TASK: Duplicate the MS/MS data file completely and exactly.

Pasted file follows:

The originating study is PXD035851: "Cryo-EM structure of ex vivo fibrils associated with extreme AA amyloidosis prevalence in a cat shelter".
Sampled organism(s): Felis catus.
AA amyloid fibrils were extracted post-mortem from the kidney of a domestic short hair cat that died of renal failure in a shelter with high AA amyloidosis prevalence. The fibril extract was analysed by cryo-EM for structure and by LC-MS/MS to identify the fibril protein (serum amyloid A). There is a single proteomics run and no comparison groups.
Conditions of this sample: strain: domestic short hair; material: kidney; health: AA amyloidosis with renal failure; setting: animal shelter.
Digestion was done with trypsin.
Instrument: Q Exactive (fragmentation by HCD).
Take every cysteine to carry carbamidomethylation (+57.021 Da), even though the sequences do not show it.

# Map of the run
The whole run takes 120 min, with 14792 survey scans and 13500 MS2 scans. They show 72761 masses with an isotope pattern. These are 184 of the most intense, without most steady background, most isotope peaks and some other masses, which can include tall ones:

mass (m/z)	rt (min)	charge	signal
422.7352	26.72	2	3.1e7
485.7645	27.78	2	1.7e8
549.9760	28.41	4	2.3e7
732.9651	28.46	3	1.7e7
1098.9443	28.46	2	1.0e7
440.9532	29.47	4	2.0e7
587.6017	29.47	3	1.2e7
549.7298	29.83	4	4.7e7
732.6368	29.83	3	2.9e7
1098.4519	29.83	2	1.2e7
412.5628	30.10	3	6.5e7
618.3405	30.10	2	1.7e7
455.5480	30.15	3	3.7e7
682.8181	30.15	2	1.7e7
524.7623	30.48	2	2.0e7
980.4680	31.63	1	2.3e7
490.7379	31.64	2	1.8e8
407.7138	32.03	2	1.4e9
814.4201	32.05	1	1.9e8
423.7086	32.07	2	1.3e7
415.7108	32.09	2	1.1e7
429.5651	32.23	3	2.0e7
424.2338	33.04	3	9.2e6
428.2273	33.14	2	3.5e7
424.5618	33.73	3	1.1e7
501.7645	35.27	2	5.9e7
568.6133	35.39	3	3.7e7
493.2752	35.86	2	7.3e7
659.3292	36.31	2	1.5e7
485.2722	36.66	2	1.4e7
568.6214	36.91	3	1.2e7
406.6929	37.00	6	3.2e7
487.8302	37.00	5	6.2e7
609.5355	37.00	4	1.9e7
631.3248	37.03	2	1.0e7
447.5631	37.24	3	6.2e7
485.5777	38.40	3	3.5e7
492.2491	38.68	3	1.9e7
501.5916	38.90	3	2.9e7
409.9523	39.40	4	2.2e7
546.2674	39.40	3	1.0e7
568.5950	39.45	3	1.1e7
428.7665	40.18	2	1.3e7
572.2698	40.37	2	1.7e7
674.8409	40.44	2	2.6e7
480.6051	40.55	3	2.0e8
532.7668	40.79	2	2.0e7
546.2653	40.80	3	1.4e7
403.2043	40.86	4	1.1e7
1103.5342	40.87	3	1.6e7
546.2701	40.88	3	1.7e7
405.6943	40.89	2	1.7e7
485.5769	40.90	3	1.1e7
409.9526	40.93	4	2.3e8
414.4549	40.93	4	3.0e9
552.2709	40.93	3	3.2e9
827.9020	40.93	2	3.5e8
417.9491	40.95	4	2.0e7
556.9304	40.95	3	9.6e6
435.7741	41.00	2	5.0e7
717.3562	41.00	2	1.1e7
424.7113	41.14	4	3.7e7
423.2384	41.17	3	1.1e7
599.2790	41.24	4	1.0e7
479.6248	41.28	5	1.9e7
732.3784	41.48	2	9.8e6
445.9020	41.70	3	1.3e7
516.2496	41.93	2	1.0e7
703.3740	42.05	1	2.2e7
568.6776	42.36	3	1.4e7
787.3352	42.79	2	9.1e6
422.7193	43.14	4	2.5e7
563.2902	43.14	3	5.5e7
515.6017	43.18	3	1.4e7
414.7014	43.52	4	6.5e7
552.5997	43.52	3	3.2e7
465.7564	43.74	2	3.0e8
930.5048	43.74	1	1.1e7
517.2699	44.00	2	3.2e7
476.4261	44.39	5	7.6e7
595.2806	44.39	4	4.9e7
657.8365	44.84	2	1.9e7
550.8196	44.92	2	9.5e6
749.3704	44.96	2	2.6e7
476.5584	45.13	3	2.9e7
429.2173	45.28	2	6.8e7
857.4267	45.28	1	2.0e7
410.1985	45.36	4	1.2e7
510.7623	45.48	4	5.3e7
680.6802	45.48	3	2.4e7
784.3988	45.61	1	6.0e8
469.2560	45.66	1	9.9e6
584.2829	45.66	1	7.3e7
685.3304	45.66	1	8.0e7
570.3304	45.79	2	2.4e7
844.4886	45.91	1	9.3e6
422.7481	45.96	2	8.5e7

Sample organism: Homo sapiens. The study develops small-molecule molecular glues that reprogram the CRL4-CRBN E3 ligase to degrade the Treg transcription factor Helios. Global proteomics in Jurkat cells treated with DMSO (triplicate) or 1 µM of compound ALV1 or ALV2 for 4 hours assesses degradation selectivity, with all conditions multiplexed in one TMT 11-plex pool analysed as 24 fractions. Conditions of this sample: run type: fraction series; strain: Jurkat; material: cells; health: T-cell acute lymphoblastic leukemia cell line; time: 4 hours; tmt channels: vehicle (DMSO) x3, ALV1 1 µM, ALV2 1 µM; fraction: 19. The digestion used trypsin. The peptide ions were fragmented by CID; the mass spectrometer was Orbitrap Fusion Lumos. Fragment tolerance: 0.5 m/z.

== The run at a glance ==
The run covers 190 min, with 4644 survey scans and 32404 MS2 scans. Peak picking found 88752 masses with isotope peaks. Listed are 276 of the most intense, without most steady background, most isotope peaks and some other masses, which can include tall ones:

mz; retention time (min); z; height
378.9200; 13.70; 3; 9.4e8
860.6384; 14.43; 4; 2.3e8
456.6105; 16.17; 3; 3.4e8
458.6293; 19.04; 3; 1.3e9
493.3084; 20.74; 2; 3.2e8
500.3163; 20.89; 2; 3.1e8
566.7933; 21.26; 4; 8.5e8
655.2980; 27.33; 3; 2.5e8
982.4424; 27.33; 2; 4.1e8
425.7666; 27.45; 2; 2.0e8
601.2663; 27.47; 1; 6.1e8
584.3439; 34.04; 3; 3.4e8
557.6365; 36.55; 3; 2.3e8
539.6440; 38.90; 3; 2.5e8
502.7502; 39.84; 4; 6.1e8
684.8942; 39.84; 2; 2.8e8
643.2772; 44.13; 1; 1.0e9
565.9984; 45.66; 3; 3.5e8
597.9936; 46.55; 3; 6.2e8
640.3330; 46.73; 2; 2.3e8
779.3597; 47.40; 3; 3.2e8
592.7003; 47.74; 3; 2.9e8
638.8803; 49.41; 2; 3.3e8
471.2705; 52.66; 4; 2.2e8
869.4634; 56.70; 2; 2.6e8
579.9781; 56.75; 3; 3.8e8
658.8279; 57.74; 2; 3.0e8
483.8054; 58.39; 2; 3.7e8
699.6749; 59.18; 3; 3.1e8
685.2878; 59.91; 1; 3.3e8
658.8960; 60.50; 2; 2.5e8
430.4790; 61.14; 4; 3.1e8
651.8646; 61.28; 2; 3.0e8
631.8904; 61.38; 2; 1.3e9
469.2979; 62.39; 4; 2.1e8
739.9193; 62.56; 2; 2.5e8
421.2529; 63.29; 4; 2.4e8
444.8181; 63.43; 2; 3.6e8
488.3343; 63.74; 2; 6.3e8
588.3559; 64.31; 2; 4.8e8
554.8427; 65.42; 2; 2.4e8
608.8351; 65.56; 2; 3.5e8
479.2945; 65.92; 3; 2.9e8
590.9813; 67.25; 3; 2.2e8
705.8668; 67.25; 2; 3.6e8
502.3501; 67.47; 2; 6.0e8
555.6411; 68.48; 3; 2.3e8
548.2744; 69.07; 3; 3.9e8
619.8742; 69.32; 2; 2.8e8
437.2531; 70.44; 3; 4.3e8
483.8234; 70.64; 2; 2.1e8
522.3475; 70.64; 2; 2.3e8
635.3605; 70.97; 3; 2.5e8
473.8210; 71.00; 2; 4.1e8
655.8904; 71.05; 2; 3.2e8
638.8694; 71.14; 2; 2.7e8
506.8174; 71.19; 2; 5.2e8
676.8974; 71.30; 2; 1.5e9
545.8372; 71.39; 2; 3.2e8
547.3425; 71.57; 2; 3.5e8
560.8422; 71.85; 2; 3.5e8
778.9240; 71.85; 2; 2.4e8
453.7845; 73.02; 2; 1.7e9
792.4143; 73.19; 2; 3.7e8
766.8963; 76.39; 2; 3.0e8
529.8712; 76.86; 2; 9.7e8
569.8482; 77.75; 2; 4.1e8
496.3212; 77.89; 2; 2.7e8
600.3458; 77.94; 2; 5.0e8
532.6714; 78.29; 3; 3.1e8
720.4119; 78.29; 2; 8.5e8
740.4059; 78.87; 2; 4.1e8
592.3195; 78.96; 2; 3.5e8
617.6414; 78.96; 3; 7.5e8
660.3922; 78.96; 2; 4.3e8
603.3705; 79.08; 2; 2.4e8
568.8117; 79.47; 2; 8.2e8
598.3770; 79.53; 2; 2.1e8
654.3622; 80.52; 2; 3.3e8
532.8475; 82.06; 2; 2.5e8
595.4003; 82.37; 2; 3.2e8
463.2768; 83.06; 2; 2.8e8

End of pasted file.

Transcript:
The originating study is PXD035851: "Cryo-EM structure of ex vivo fibrils associated with extreme AA amyloidosis prevalence in a cat shelter".
Sampled organism(s): Felis catus.
AA amyloid fibrils were extracted post-mortem from the kidney of a domestic short hair cat that died of renal failure in a shelter with high AA amyloidosis prevalence. The fibril extract was analysed by cryo-EM for structure and by LC-MS/MS to identify the fibril protein (serum amyloid A). There is a single proteomics run and no comparison groups.
Conditions of this sample: strain: domestic short hair; material: kidney; health: AA amyloidosis with renal failure; setting: animal shelter.
Digestion was done with trypsin.
Instrument: Q Exactive (fragmentation by HCD).
Take every cysteine to carry carbamidomethylation (+57.021 Da), even though the sequences do not show it.

# Map of the run
The whole run takes 120 min, with 14792 survey scans and 13500 MS2 scans. They show 72761 masses with an isotope pattern. These are 184 of the most intense, without most steady background, most isotope peaks and some other masses, which can include tall ones:

mass (m/z)	rt (min)	charge	signal
422.7352	26.72	2	3.1e7
485.7645	27.78	2	1.7e8
549.9760	28.41	4	2.3e7
732.9651	28.46	3	1.7e7
1098.9443	28.46	2	1.0e7
440.9532	29.47	4	2.0e7
587.6017	29.47	3	1.2e7
549.7298	29.83	4	4.7e7
732.6368	29.83	3	2.9e7
1098.4519	29.83	2	1.2e7
412.5628	30.10	3	6.5e7
618.3405	30.10	2	1.7e7
455.5480	30.15	3	3.7e7
682.8181	30.15	2	1.7e7
524.7623	30.48	2	2.0e7
980.4680	31.63	1	2.3e7
490.7379	31.64	2	1.8e8
407.7138	32.03	2	1.4e9
814.4201	32.05	1	1.9e8
423.7086	32.07	2	1.3e7
415.7108	32.09	2	1.1e7
429.5651	32.23	3	2.0e7
424.2338	33.04	3	9.2e6
428.2273	33.14	2	3.5e7
424.5618	33.73	3	1.1e7
501.7645	35.27	2	5.9e7
568.6133	35.39	3	3.7e7
493.2752	35.86	2	7.3e7
659.3292	36.31	2	1.5e7
485.2722	36.66	2	1.4e7
568.6214	36.91	3	1.2e7
406.6929	37.00	6	3.2e7
487.8302	37.00	5	6.2e7
609.5355	37.00	4	1.9e7
631.3248	37.03	2	1.0e7
447.5631	37.24	3	6.2e7
485.5777	38.40	3	3.5e7
492.2491	38.68	3	1.9e7
501.5916	38.90	3	2.9e7
409.9523	39.40	4	2.2e7
546.2674	39.40	3	1.0e7
568.5950	39.45	3	1.1e7
428.7665	40.18	2	1.3e7
572.2698	40.37	2	1.7e7
674.8409	40.44	2	2.6e7
480.6051	40.55	3	2.0e8
532.7668	40.79	2	2.0e7
546.2653	40.80	3	1.4e7
403.2043	40.86	4	1.1e7
1103.5342	40.87	3	1.6e7
546.2701	40.88	3	1.7e7
405.6943	40.89	2	1.7e7
485.5769	40.90	3	1.1e7
409.9526	40.93	4	2.3e8
414.4549	40.93	4	3.0e9
552.2709	40.93	3	3.2e9
827.9020	40.93	2	3.5e8
417.9491	40.95	4	2.0e7
556.9304	40.95	3	9.6e6
435.7741	41.00	2	5.0e7
717.3562	41.00	2	1.1e7
424.7113	41.14	4	3.7e7
423.2384	41.17	3	1.1e7
599.2790	41.24	4	1.0e7
479.6248	41.28	5	1.9e7
732.3784	41.48	2	9.8e6
445.9020	41.70	3	1.3e7
516.2496	41.93	2	1.0e7
703.3740	42.05	1	2.2e7
568.6776	42.36	3	1.4e7
787.3352	42.79	2	9.1e6
422.7193	43.14	4	2.5e7
563.2902	43.14	3	5.5e7
515.6017	43.18	3	1.4e7
414.7014	43.52	4	6.5e7
552.5997	43.52	3	3.2e7
465.7564	43.74	2	3.0e8
930.5048	43.74	1	1.1e7
517.2699	44.00	2	3.2e7
476.4261	44.39	5	7.6e7
595.2806	44.39	4	4.9e7
657.8365	44.84	2	1.9e7
550.8196	44.92	2	9.5e6
749.3704	44.96	2	2.6e7
476.5584	45.13	3	2.9e7
429.2173	45.28	2	6.8e7
857.4267	45.28	1	2.0e7
410.1985	45.36	4	1.2e7
510.7623	45.48	4	5.3e7
680.6802	45.48	3	2.4e7
784.3988	45.61	1	6.0e8
469.2560	45.66	1	9.9e6
584.2829	45.66	1	7.3e7
685.3304	45.66	1	8.0e7
570.3304	45.79	2	2.4e7
844.4886	45.91	1	9.3e6
422.7481	45.96	2	8.5e7

Sample organism: Homo sapiens. The study develops small-molecule molecular glues that reprogram the CRL4-CRBN E3 ligase to degrade the Treg transcription factor Helios. Global proteomics in Jurkat cells treated with DMSO (triplicate) or 1 µM of compound ALV1 or ALV2 for 4 hours assesses degradation selectivity, with all conditions multiplexed in one TMT 11-plex pool analysed as 24 fractions. Conditions of this sample: run type: fraction series; strain: Jurkat; material: cells; health: T-cell acute lymphoblastic leukemia cell line; time: 4 hours; tmt channels: vehicle (DMSO) x3, ALV1 1 µM, ALV2 1 µM; fraction: 19. The digestion used trypsin. The peptide ions were fragmented by CID; the mass spectrometer was Orbitrap Fusion Lumos. Fragment tolerance: 0.5 m/z.

== The run at a glance ==
The run covers 190 min, with 4644 survey scans and 32404 MS2 scans. Peak picking found 88752 masses with isotope peaks. Listed are 276 of the most intense, without most steady background, most isotope peaks and some other masses, which can include tall ones:

mz; retention time (min); z; height
378.9200; 13.70; 3; 9.4e8
860.6384; 14.43; 4; 2.3e8
456.6105; 16.17; 3; 3.4e8
458.6293; 19.04; 3; 1.3e9
493.3084; 20.74; 2; 3.2e8
500.3163; 20.89; 2; 3.1e8
566.7933; 21.26; 4; 8.5e8
655.2980; 27.33; 3; 2.5e8
982.4424; 27.33; 2; 4.1e8
425.7666; 27.45; 2; 2.0e8
601.2663; 27.47; 1; 6.1e8
584.3439; 34.04; 3; 3.4e8
557.6365; 36.55; 3; 2.3e8
539.6440; 38.90; 3; 2.5e8
502.7502; 39.84; 4; 6.1e8
684.8942; 39.84; 2; 2.8e8
643.2772; 44.13; 1; 1.0e9
565.9984; 45.66; 3; 3.5e8
597.9936; 46.55; 3; 6.2e8
640.3330; 46.73; 2; 2.3e8
779.3597; 47.40; 3; 3.2e8
592.7003; 47.74; 3; 2.9e8
638.8803; 49.41; 2; 3.3e8
471.2705; 52.66; 4; 2.2e8
869.4634; 56.70; 2; 2.6e8
579.9781; 56.75; 3; 3.8e8
658.8279; 57.74; 2; 3.0e8
483.8054; 58.39; 2; 3.7e8
699.6749; 59.18; 3; 3.1e8
685.2878; 59.91; 1; 3.3e8
658.8960; 60.50; 2; 2.5e8
430.4790; 61.14; 4; 3.1e8
651.8646; 61.28; 2; 3.0e8
631.8904; 61.38; 2; 1.3e9
469.2979; 62.39; 4; 2.1e8
739.9193; 62.56; 2; 2.5e8
421.2529; 63.29; 4; 2.4e8
444.8181; 63.43; 2; 3.6e8
488.3343; 63.74; 2; 6.3e8
588.3559; 64.31; 2; 4.8e8
554.8427; 65.42; 2; 2.4e8
608.8351; 65.56; 2; 3.5e8
479.2945; 65.92; 3; 2.9e8
590.9813; 67.25; 3; 2.2e8
705.8668; 67.25; 2; 3.6e8
502.3501; 67.47; 2; 6.0e8
555.6411; 68.48; 3; 2.3e8
548.2744; 69.07; 3; 3.9e8
619.8742; 69.32; 2; 2.8e8
437.2531; 70.44; 3; 4.3e8
483.8234; 70.64; 2; 2.1e8
522.3475; 70.64; 2; 2.3e8
635.3605; 70.97; 3; 2.5e8
473.8210; 71.00; 2; 4.1e8
655.8904; 71.05; 2; 3.2e8
638.8694; 71.14; 2; 2.7e8
506.8174; 71.19; 2; 5.2e8
676.8974; 71.30; 2; 1.5e9
545.8372; 71.39; 2; 3.2e8
547.3425; 71.57; 2; 3.5e8
560.8422; 71.85; 2; 3.5e8
778.9240; 71.85; 2; 2.4e8
453.7845; 73.02; 2; 1.7e9
792.4143; 73.19; 2; 3.7e8
766.8963; 76.39; 2; 3.0e8
529.8712; 76.86; 2; 9.7e8
569.8482; 77.75; 2; 4.1e8
496.3212; 77.89; 2; 2.7e8
600.3458; 77.94; 2; 5.0e8
532.6714; 78.29; 3; 3.1e8
720.4119; 78.29; 2; 8.5e8
740.4059; 78.87; 2; 4.1e8
592.3195; 78.96; 2; 3.5e8
617.6414; 78.96; 3; 7.5e8
660.3922; 78.96; 2; 4.3e8
603.3705; 79.08; 2; 2.4e8
568.8117; 79.47; 2; 8.2e8
598.3770; 79.53; 2; 2.1e8
654.3622; 80.52; 2; 3.3e8
532.8475; 82.06; 2; 2.5e8
595.4003; 82.37; 2; 3.2e8
463.2768; 83.06; 2; 2.8e8